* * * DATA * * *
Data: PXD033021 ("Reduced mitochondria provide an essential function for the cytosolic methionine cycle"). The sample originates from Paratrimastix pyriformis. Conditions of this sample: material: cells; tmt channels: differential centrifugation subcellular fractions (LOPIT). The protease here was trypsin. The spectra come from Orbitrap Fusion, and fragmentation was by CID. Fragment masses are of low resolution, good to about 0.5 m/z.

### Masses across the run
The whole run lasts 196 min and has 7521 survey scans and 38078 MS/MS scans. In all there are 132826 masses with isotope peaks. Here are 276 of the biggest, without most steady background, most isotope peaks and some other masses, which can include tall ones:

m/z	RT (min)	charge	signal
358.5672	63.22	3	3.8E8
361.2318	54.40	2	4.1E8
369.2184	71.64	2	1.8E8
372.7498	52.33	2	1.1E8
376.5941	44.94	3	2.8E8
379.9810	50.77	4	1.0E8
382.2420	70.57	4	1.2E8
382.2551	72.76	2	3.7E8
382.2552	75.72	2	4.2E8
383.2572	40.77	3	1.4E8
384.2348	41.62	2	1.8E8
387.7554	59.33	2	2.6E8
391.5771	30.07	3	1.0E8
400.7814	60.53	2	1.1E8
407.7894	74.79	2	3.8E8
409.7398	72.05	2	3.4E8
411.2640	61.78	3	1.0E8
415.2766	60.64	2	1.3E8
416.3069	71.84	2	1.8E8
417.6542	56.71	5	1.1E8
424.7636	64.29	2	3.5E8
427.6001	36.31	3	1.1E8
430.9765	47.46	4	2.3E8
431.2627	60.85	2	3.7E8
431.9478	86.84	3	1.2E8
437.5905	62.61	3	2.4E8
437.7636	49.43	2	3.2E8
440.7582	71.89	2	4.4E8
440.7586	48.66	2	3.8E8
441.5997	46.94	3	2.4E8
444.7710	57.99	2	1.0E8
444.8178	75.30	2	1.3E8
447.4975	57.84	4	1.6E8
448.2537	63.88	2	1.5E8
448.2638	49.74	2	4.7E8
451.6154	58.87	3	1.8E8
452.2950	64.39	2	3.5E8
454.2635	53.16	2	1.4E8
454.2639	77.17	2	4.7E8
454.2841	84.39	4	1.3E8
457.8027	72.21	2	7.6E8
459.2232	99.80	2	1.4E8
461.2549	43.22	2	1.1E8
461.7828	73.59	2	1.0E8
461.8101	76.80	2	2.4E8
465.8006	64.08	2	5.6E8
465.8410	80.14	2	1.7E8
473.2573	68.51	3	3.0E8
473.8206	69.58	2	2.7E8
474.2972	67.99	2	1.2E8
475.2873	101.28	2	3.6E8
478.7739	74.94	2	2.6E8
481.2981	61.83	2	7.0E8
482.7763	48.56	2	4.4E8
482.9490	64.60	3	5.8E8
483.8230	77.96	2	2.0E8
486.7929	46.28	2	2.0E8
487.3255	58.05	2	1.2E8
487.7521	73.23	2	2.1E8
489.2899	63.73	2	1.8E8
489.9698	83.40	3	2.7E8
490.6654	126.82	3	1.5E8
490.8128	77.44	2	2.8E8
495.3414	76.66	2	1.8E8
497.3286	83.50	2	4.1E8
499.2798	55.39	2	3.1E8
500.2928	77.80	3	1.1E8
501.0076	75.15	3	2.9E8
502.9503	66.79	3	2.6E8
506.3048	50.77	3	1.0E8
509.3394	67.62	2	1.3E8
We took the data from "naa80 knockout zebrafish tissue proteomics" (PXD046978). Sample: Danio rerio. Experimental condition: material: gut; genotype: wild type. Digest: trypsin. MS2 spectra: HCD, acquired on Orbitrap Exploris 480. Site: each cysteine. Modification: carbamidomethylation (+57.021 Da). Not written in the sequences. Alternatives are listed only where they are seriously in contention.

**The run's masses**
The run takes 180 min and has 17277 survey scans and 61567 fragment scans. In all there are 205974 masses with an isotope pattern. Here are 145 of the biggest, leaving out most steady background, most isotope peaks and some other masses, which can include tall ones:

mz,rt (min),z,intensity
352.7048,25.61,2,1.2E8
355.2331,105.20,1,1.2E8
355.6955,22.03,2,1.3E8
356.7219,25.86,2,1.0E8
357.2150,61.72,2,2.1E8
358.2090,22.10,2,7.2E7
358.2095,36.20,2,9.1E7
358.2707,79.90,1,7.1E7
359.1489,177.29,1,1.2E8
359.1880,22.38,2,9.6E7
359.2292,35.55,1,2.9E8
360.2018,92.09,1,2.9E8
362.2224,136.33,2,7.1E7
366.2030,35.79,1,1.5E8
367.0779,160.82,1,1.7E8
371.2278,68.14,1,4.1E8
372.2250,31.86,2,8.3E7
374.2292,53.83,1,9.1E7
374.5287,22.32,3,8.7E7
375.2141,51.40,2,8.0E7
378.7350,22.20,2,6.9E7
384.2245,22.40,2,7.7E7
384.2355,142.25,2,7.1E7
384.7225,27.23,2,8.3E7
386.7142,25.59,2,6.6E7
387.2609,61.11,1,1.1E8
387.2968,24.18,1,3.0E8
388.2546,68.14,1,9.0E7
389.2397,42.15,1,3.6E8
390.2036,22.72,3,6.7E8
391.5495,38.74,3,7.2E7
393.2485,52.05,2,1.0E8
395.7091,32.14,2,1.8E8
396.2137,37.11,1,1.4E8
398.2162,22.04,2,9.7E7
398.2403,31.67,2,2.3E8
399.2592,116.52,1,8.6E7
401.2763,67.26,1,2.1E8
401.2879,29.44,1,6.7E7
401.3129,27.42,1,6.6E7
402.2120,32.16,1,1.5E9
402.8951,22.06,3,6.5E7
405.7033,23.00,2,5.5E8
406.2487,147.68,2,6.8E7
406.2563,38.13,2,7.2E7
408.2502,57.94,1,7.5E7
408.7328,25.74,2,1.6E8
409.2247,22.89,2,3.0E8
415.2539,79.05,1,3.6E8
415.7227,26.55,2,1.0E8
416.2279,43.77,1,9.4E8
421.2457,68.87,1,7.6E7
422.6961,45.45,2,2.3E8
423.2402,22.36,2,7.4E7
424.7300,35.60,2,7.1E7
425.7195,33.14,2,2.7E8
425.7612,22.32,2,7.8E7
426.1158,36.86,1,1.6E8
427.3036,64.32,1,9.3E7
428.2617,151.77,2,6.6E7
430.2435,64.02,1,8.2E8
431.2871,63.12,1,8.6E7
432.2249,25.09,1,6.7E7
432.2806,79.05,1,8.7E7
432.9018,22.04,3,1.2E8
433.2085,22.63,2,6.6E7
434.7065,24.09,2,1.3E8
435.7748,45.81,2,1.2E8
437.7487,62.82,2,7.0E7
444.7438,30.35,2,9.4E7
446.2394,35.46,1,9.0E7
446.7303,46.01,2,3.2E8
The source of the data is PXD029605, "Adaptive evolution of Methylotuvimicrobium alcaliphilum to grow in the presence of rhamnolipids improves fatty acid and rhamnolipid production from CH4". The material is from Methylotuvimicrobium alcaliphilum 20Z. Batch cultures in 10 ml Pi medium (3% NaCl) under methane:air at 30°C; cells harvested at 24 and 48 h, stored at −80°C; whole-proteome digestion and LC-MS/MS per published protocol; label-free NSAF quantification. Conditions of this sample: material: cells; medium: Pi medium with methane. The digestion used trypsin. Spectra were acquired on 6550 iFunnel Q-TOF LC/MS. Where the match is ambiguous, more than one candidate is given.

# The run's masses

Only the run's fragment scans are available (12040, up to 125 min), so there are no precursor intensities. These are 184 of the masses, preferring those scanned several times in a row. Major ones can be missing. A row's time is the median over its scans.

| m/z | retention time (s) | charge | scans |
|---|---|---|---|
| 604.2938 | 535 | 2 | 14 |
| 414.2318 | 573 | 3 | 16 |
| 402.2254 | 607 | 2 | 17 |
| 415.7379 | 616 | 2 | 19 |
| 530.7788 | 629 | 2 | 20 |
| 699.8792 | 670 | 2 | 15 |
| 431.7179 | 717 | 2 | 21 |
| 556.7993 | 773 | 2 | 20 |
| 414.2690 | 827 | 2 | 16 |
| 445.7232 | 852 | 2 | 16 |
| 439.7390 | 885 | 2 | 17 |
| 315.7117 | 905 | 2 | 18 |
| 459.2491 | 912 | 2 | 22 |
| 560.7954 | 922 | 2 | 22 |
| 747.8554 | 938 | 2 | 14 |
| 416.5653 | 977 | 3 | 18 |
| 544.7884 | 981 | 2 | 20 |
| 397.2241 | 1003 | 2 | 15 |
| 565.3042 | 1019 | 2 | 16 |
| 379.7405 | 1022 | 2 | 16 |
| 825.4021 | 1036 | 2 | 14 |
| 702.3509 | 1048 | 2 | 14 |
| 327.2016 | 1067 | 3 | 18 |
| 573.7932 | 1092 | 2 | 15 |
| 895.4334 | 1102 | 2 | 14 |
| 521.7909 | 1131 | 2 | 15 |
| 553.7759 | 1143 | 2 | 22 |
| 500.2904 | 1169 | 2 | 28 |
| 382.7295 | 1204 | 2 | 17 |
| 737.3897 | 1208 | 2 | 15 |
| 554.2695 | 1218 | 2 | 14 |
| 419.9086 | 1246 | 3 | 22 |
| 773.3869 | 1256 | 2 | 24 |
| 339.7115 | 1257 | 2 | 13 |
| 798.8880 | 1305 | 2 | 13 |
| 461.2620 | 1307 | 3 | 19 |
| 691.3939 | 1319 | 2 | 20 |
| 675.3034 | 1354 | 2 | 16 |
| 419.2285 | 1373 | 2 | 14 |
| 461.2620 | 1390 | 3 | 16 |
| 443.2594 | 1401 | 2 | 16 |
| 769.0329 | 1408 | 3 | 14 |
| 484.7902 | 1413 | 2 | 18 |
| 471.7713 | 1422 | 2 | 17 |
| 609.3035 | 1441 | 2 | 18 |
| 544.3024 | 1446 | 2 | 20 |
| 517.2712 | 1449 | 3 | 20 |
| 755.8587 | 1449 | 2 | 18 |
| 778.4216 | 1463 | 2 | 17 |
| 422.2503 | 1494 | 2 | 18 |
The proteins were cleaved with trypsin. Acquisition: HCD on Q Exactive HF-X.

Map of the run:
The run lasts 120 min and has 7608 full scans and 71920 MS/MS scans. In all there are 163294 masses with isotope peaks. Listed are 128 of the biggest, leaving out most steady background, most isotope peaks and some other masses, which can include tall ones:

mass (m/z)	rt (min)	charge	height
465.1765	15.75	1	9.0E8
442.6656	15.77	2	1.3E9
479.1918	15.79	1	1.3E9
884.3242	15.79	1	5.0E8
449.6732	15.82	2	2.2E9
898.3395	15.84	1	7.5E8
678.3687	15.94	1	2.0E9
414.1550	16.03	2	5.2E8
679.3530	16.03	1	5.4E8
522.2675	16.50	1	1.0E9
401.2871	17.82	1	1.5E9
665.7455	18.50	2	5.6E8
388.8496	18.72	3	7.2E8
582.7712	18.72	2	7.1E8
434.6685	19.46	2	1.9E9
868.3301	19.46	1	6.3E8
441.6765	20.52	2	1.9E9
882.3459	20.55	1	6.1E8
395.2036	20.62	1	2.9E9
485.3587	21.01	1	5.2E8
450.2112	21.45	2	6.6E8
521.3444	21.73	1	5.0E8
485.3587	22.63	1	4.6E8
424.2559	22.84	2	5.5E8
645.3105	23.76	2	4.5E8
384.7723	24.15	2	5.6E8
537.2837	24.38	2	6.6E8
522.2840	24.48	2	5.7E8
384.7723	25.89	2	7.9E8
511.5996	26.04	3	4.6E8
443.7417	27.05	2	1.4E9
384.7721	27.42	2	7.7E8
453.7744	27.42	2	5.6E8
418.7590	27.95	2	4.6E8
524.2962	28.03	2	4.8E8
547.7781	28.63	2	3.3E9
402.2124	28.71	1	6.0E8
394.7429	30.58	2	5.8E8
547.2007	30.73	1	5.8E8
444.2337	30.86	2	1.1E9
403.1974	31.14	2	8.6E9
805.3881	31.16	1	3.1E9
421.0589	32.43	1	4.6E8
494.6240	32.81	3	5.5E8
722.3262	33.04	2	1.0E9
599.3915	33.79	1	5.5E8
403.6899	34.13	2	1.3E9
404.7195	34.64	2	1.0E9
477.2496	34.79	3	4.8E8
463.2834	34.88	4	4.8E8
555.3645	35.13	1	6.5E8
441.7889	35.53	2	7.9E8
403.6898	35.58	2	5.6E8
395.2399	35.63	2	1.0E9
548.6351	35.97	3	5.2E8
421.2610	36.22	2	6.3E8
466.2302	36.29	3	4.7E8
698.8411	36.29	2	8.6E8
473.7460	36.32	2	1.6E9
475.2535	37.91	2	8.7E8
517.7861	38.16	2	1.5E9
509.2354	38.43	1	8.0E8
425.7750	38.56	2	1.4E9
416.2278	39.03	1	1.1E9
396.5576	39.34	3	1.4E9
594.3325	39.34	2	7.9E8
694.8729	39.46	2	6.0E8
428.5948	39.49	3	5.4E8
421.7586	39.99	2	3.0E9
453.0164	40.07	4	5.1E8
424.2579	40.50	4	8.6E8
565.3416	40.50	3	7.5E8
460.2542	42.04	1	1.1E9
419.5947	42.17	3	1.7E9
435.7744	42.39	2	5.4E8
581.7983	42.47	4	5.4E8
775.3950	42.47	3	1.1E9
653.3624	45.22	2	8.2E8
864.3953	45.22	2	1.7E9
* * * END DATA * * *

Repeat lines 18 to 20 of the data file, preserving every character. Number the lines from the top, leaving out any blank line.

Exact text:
400.7814	60.53	2	1.1E8
407.7894	74.79	2	3.8E8
409.7398	72.05	2	3.4E8